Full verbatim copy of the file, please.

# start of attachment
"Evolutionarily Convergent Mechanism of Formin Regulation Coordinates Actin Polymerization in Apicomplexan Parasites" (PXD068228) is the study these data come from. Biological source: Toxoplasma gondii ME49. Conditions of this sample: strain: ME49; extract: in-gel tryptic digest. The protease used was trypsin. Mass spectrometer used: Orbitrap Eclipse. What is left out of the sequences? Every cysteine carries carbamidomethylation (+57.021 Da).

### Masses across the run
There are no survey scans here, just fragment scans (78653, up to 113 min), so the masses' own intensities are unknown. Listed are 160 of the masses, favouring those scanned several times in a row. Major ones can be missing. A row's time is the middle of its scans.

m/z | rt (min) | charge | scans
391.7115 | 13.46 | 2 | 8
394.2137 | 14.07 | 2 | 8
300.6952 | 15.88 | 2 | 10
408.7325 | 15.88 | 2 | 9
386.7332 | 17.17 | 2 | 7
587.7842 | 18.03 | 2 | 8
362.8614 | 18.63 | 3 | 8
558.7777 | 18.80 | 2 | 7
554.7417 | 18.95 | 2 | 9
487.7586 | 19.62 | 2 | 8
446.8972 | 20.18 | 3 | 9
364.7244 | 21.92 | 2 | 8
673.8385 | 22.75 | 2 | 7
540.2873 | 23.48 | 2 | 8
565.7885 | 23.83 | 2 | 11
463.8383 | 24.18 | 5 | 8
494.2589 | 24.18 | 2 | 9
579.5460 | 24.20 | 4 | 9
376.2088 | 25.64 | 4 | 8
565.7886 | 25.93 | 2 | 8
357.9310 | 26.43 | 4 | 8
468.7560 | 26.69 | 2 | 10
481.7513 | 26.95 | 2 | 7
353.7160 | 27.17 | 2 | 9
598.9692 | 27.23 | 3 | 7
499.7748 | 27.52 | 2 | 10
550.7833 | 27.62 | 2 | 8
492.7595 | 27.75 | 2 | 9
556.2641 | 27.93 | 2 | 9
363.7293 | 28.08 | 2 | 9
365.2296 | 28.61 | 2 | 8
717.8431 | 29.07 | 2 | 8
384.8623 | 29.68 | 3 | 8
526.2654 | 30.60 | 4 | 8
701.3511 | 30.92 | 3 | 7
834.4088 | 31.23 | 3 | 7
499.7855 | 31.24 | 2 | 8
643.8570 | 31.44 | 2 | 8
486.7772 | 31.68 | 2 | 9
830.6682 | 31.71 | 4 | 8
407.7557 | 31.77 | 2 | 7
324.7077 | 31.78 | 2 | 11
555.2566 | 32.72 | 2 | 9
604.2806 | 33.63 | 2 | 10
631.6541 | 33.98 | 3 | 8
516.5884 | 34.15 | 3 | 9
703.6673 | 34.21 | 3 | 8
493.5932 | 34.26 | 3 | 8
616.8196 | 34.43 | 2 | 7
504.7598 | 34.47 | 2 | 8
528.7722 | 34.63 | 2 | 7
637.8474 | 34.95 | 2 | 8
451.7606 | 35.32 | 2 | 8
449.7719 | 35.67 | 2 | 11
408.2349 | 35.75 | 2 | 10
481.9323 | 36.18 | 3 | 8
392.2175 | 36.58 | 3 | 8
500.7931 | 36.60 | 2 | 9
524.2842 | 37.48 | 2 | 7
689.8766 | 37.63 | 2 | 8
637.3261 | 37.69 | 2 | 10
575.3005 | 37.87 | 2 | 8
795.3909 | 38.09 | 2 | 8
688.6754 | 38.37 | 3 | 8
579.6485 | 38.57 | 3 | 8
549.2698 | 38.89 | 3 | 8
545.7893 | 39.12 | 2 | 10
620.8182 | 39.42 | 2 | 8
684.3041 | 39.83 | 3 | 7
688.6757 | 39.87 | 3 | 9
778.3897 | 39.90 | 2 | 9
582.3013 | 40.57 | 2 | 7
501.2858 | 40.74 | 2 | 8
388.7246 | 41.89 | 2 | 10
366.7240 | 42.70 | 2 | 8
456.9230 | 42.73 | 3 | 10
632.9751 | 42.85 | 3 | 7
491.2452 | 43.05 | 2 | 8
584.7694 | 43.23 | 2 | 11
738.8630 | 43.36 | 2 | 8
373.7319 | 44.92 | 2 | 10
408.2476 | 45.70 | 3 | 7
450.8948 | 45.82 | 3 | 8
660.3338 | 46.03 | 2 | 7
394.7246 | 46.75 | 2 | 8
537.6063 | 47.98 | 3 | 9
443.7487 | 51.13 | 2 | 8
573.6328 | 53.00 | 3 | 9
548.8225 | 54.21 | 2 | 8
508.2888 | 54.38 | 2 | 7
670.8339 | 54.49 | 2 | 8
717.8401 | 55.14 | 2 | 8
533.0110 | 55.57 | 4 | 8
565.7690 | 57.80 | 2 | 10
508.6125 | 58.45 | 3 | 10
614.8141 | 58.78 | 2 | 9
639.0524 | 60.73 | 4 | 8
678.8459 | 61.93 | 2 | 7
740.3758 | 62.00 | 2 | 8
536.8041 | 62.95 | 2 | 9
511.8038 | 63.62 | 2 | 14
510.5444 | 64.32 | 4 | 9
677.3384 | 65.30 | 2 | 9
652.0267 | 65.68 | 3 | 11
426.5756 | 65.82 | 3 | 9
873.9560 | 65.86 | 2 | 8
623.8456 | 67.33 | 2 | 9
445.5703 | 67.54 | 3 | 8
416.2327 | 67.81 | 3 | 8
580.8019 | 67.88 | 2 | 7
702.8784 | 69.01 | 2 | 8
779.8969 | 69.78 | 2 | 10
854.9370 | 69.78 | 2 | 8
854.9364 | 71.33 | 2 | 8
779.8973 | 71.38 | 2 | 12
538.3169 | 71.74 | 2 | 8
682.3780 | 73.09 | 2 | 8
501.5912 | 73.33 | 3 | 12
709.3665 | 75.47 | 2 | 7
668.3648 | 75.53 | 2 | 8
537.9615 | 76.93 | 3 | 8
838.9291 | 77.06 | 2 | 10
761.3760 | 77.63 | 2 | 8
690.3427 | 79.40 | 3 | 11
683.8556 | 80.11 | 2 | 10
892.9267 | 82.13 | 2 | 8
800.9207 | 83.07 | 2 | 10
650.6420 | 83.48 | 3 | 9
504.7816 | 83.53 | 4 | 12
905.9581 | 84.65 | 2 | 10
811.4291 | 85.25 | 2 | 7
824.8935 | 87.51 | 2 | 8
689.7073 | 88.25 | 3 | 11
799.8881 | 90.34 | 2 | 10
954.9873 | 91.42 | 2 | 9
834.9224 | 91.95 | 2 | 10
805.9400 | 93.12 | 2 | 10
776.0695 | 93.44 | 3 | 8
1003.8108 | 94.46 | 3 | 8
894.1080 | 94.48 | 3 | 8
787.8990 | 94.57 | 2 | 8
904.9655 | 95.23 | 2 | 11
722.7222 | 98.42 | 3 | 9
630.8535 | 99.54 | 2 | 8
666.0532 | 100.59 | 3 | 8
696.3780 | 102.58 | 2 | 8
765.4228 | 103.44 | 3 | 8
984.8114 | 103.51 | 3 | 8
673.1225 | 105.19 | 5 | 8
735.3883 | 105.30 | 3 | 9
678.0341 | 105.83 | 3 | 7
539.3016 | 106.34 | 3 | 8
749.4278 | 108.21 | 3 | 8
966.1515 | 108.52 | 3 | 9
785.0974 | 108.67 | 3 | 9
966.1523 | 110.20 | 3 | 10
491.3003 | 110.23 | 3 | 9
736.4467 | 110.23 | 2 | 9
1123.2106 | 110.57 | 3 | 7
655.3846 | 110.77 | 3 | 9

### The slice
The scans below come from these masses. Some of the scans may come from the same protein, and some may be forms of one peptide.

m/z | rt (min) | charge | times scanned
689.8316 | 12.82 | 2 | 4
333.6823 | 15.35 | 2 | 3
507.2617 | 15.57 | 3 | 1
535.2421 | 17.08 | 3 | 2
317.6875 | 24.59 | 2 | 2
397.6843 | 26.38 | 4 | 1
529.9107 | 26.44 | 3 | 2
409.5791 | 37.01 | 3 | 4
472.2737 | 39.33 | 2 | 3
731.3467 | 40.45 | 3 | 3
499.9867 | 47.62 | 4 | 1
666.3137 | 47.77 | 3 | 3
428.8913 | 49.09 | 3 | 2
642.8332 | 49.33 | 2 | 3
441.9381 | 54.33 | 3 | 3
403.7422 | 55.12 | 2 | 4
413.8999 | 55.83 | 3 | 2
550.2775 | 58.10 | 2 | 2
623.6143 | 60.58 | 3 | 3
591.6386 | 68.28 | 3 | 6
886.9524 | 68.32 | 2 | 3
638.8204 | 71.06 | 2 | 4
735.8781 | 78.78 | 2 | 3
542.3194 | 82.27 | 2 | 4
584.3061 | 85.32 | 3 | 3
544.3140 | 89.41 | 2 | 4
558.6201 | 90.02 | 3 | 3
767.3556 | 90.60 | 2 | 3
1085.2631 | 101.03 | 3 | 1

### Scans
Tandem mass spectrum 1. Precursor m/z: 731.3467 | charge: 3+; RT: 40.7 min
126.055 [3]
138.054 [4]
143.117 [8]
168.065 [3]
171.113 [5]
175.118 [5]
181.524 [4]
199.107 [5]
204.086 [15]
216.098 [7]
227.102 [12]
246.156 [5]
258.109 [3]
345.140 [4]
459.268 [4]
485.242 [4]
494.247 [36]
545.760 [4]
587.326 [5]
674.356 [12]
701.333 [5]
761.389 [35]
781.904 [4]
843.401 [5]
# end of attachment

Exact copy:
"Evolutionarily Convergent Mechanism of Formin Regulation Coordinates Actin Polymerization in Apicomplexan Parasites" (PXD068228) is the study these data come from. Biological source: Toxoplasma gondii ME49. Conditions of this sample: strain: ME49; extract: in-gel tryptic digest. The protease used was trypsin. Mass spectrometer used: Orbitrap Eclipse. What is left out of the sequences? Every cysteine carries carbamidomethylation (+57.021 Da).

### Masses across the run
There are no survey scans here, just fragment scans (78653, up to 113 min), so the masses' own intensities are unknown. Listed are 160 of the masses, favouring those scanned several times in a row. Major ones can be missing. A row's time is the middle of its scans.

m/z | rt (min) | charge | scans
391.7115 | 13.46 | 2 | 8
394.2137 | 14.07 | 2 | 8
300.6952 | 15.88 | 2 | 10
408.7325 | 15.88 | 2 | 9
386.7332 | 17.17 | 2 | 7
587.7842 | 18.03 | 2 | 8
362.8614 | 18.63 | 3 | 8
558.7777 | 18.80 | 2 | 7
554.7417 | 18.95 | 2 | 9
487.7586 | 19.62 | 2 | 8
446.8972 | 20.18 | 3 | 9
364.7244 | 21.92 | 2 | 8
673.8385 | 22.75 | 2 | 7
540.2873 | 23.48 | 2 | 8
565.7885 | 23.83 | 2 | 11
463.8383 | 24.18 | 5 | 8
494.2589 | 24.18 | 2 | 9
579.5460 | 24.20 | 4 | 9
376.2088 | 25.64 | 4 | 8
565.7886 | 25.93 | 2 | 8
357.9310 | 26.43 | 4 | 8
468.7560 | 26.69 | 2 | 10
481.7513 | 26.95 | 2 | 7
353.7160 | 27.17 | 2 | 9
598.9692 | 27.23 | 3 | 7
499.7748 | 27.52 | 2 | 10
550.7833 | 27.62 | 2 | 8
492.7595 | 27.75 | 2 | 9
556.2641 | 27.93 | 2 | 9
363.7293 | 28.08 | 2 | 9
365.2296 | 28.61 | 2 | 8
717.8431 | 29.07 | 2 | 8
384.8623 | 29.68 | 3 | 8
526.2654 | 30.60 | 4 | 8
701.3511 | 30.92 | 3 | 7
834.4088 | 31.23 | 3 | 7
499.7855 | 31.24 | 2 | 8
643.8570 | 31.44 | 2 | 8
486.7772 | 31.68 | 2 | 9
830.6682 | 31.71 | 4 | 8
407.7557 | 31.77 | 2 | 7
324.7077 | 31.78 | 2 | 11
555.2566 | 32.72 | 2 | 9
604.2806 | 33.63 | 2 | 10
631.6541 | 33.98 | 3 | 8
516.5884 | 34.15 | 3 | 9
703.6673 | 34.21 | 3 | 8
493.5932 | 34.26 | 3 | 8
616.8196 | 34.43 | 2 | 7
504.7598 | 34.47 | 2 | 8
528.7722 | 34.63 | 2 | 7
637.8474 | 34.95 | 2 | 8
451.7606 | 35.32 | 2 | 8
449.7719 | 35.67 | 2 | 11
408.2349 | 35.75 | 2 | 10
481.9323 | 36.18 | 3 | 8
392.2175 | 36.58 | 3 | 8
500.7931 | 36.60 | 2 | 9
524.2842 | 37.48 | 2 | 7
689.8766 | 37.63 | 2 | 8
637.3261 | 37.69 | 2 | 10
575.3005 | 37.87 | 2 | 8
795.3909 | 38.09 | 2 | 8
688.6754 | 38.37 | 3 | 8
579.6485 | 38.57 | 3 | 8
549.2698 | 38.89 | 3 | 8
545.7893 | 39.12 | 2 | 10
620.8182 | 39.42 | 2 | 8
684.3041 | 39.83 | 3 | 7
688.6757 | 39.87 | 3 | 9
778.3897 | 39.90 | 2 | 9
582.3013 | 40.57 | 2 | 7
501.2858 | 40.74 | 2 | 8
388.7246 | 41.89 | 2 | 10
366.7240 | 42.70 | 2 | 8
456.9230 | 42.73 | 3 | 10
632.9751 | 42.85 | 3 | 7
491.2452 | 43.05 | 2 | 8
584.7694 | 43.23 | 2 | 11
738.8630 | 43.36 | 2 | 8
373.7319 | 44.92 | 2 | 10
408.2476 | 45.70 | 3 | 7
450.8948 | 45.82 | 3 | 8
660.3338 | 46.03 | 2 | 7
394.7246 | 46.75 | 2 | 8
537.6063 | 47.98 | 3 | 9
443.7487 | 51.13 | 2 | 8
573.6328 | 53.00 | 3 | 9
548.8225 | 54.21 | 2 | 8
508.2888 | 54.38 | 2 | 7
670.8339 | 54.49 | 2 | 8
717.8401 | 55.14 | 2 | 8
533.0110 | 55.57 | 4 | 8
565.7690 | 57.80 | 2 | 10
508.6125 | 58.45 | 3 | 10
614.8141 | 58.78 | 2 | 9
639.0524 | 60.73 | 4 | 8
678.8459 | 61.93 | 2 | 7
740.3758 | 62.00 | 2 | 8
536.8041 | 62.95 | 2 | 9
511.8038 | 63.62 | 2 | 14
510.5444 | 64.32 | 4 | 9
677.3384 | 65.30 | 2 | 9
652.0267 | 65.68 | 3 | 11
426.5756 | 65.82 | 3 | 9
873.9560 | 65.86 | 2 | 8
623.8456 | 67.33 | 2 | 9
445.5703 | 67.54 | 3 | 8
416.2327 | 67.81 | 3 | 8
580.8019 | 67.88 | 2 | 7
702.8784 | 69.01 | 2 | 8
779.8969 | 69.78 | 2 | 10
854.9370 | 69.78 | 2 | 8
854.9364 | 71.33 | 2 | 8
779.8973 | 71.38 | 2 | 12
538.3169 | 71.74 | 2 | 8
682.3780 | 73.09 | 2 | 8
501.5912 | 73.33 | 3 | 12
709.3665 | 75.47 | 2 | 7
668.3648 | 75.53 | 2 | 8
537.9615 | 76.93 | 3 | 8
838.9291 | 77.06 | 2 | 10
761.3760 | 77.63 | 2 | 8
690.3427 | 79.40 | 3 | 11
683.8556 | 80.11 | 2 | 10
892.9267 | 82.13 | 2 | 8
800.9207 | 83.07 | 2 | 10
650.6420 | 83.48 | 3 | 9
504.7816 | 83.53 | 4 | 12
905.9581 | 84.65 | 2 | 10
811.4291 | 85.25 | 2 | 7
824.8935 | 87.51 | 2 | 8
689.7073 | 88.25 | 3 | 11
799.8881 | 90.34 | 2 | 10
954.9873 | 91.42 | 2 | 9
834.9224 | 91.95 | 2 | 10
805.9400 | 93.12 | 2 | 10
776.0695 | 93.44 | 3 | 8
1003.8108 | 94.46 | 3 | 8
894.1080 | 94.48 | 3 | 8
787.8990 | 94.57 | 2 | 8
904.9655 | 95.23 | 2 | 11
722.7222 | 98.42 | 3 | 9
630.8535 | 99.54 | 2 | 8
666.0532 | 100.59 | 3 | 8
696.3780 | 102.58 | 2 | 8
765.4228 | 103.44 | 3 | 8
984.8114 | 103.51 | 3 | 8
673.1225 | 105.19 | 5 | 8
735.3883 | 105.30 | 3 | 9
678.0341 | 105.83 | 3 | 7
539.3016 | 106.34 | 3 | 8
749.4278 | 108.21 | 3 | 8
966.1515 | 108.52 | 3 | 9
785.0974 | 108.67 | 3 | 9
966.1523 | 110.20 | 3 | 10
491.3003 | 110.23 | 3 | 9
736.4467 | 110.23 | 2 | 9
1123.2106 | 110.57 | 3 | 7
655.3846 | 110.77 | 3 | 9

### The slice
The scans below come from these masses. Some of the scans may come from the same protein, and some may be forms of one peptide.

m/z | rt (min) | charge | times scanned
689.8316 | 12.82 | 2 | 4
333.6823 | 15.35 | 2 | 3
507.2617 | 15.57 | 3 | 1
535.2421 | 17.08 | 3 | 2
317.6875 | 24.59 | 2 | 2
397.6843 | 26.38 | 4 | 1
529.9107 | 26.44 | 3 | 2
409.5791 | 37.01 | 3 | 4
472.2737 | 39.33 | 2 | 3
731.3467 | 40.45 | 3 | 3
499.9867 | 47.62 | 4 | 1
666.3137 | 47.77 | 3 | 3
428.8913 | 49.09 | 3 | 2
642.8332 | 49.33 | 2 | 3
441.9381 | 54.33 | 3 | 3
403.7422 | 55.12 | 2 | 4
413.8999 | 55.83 | 3 | 2
550.2775 | 58.10 | 2 | 2
623.6143 | 60.58 | 3 | 3
591.6386 | 68.28 | 3 | 6
886.9524 | 68.32 | 2 | 3
638.8204 | 71.06 | 2 | 4
735.8781 | 78.78 | 2 | 3
542.3194 | 82.27 | 2 | 4
584.3061 | 85.32 | 3 | 3
544.3140 | 89.41 | 2 | 4
558.6201 | 90.02 | 3 | 3
767.3556 | 90.60 | 2 | 3
1085.2631 | 101.03 | 3 | 1

### Scans
Tandem mass spectrum 1. Precursor m/z: 731.3467 | charge: 3+; RT: 40.7 min
126.055 [3]
138.054 [4]
143.117 [8]
168.065 [3]
171.113 [5]
175.118 [5]
181.524 [4]
199.107 [5]
204.086 [15]
216.098 [7]
227.102 [12]
246.156 [5]
258.109 [3]
345.140 [4]
459.268 [4]
485.242 [4]
494.247 [36]
545.760 [4]
587.326 [5]
674.356 [12]
701.333 [5]
761.389 [35]
781.904 [4]
843.401 [5]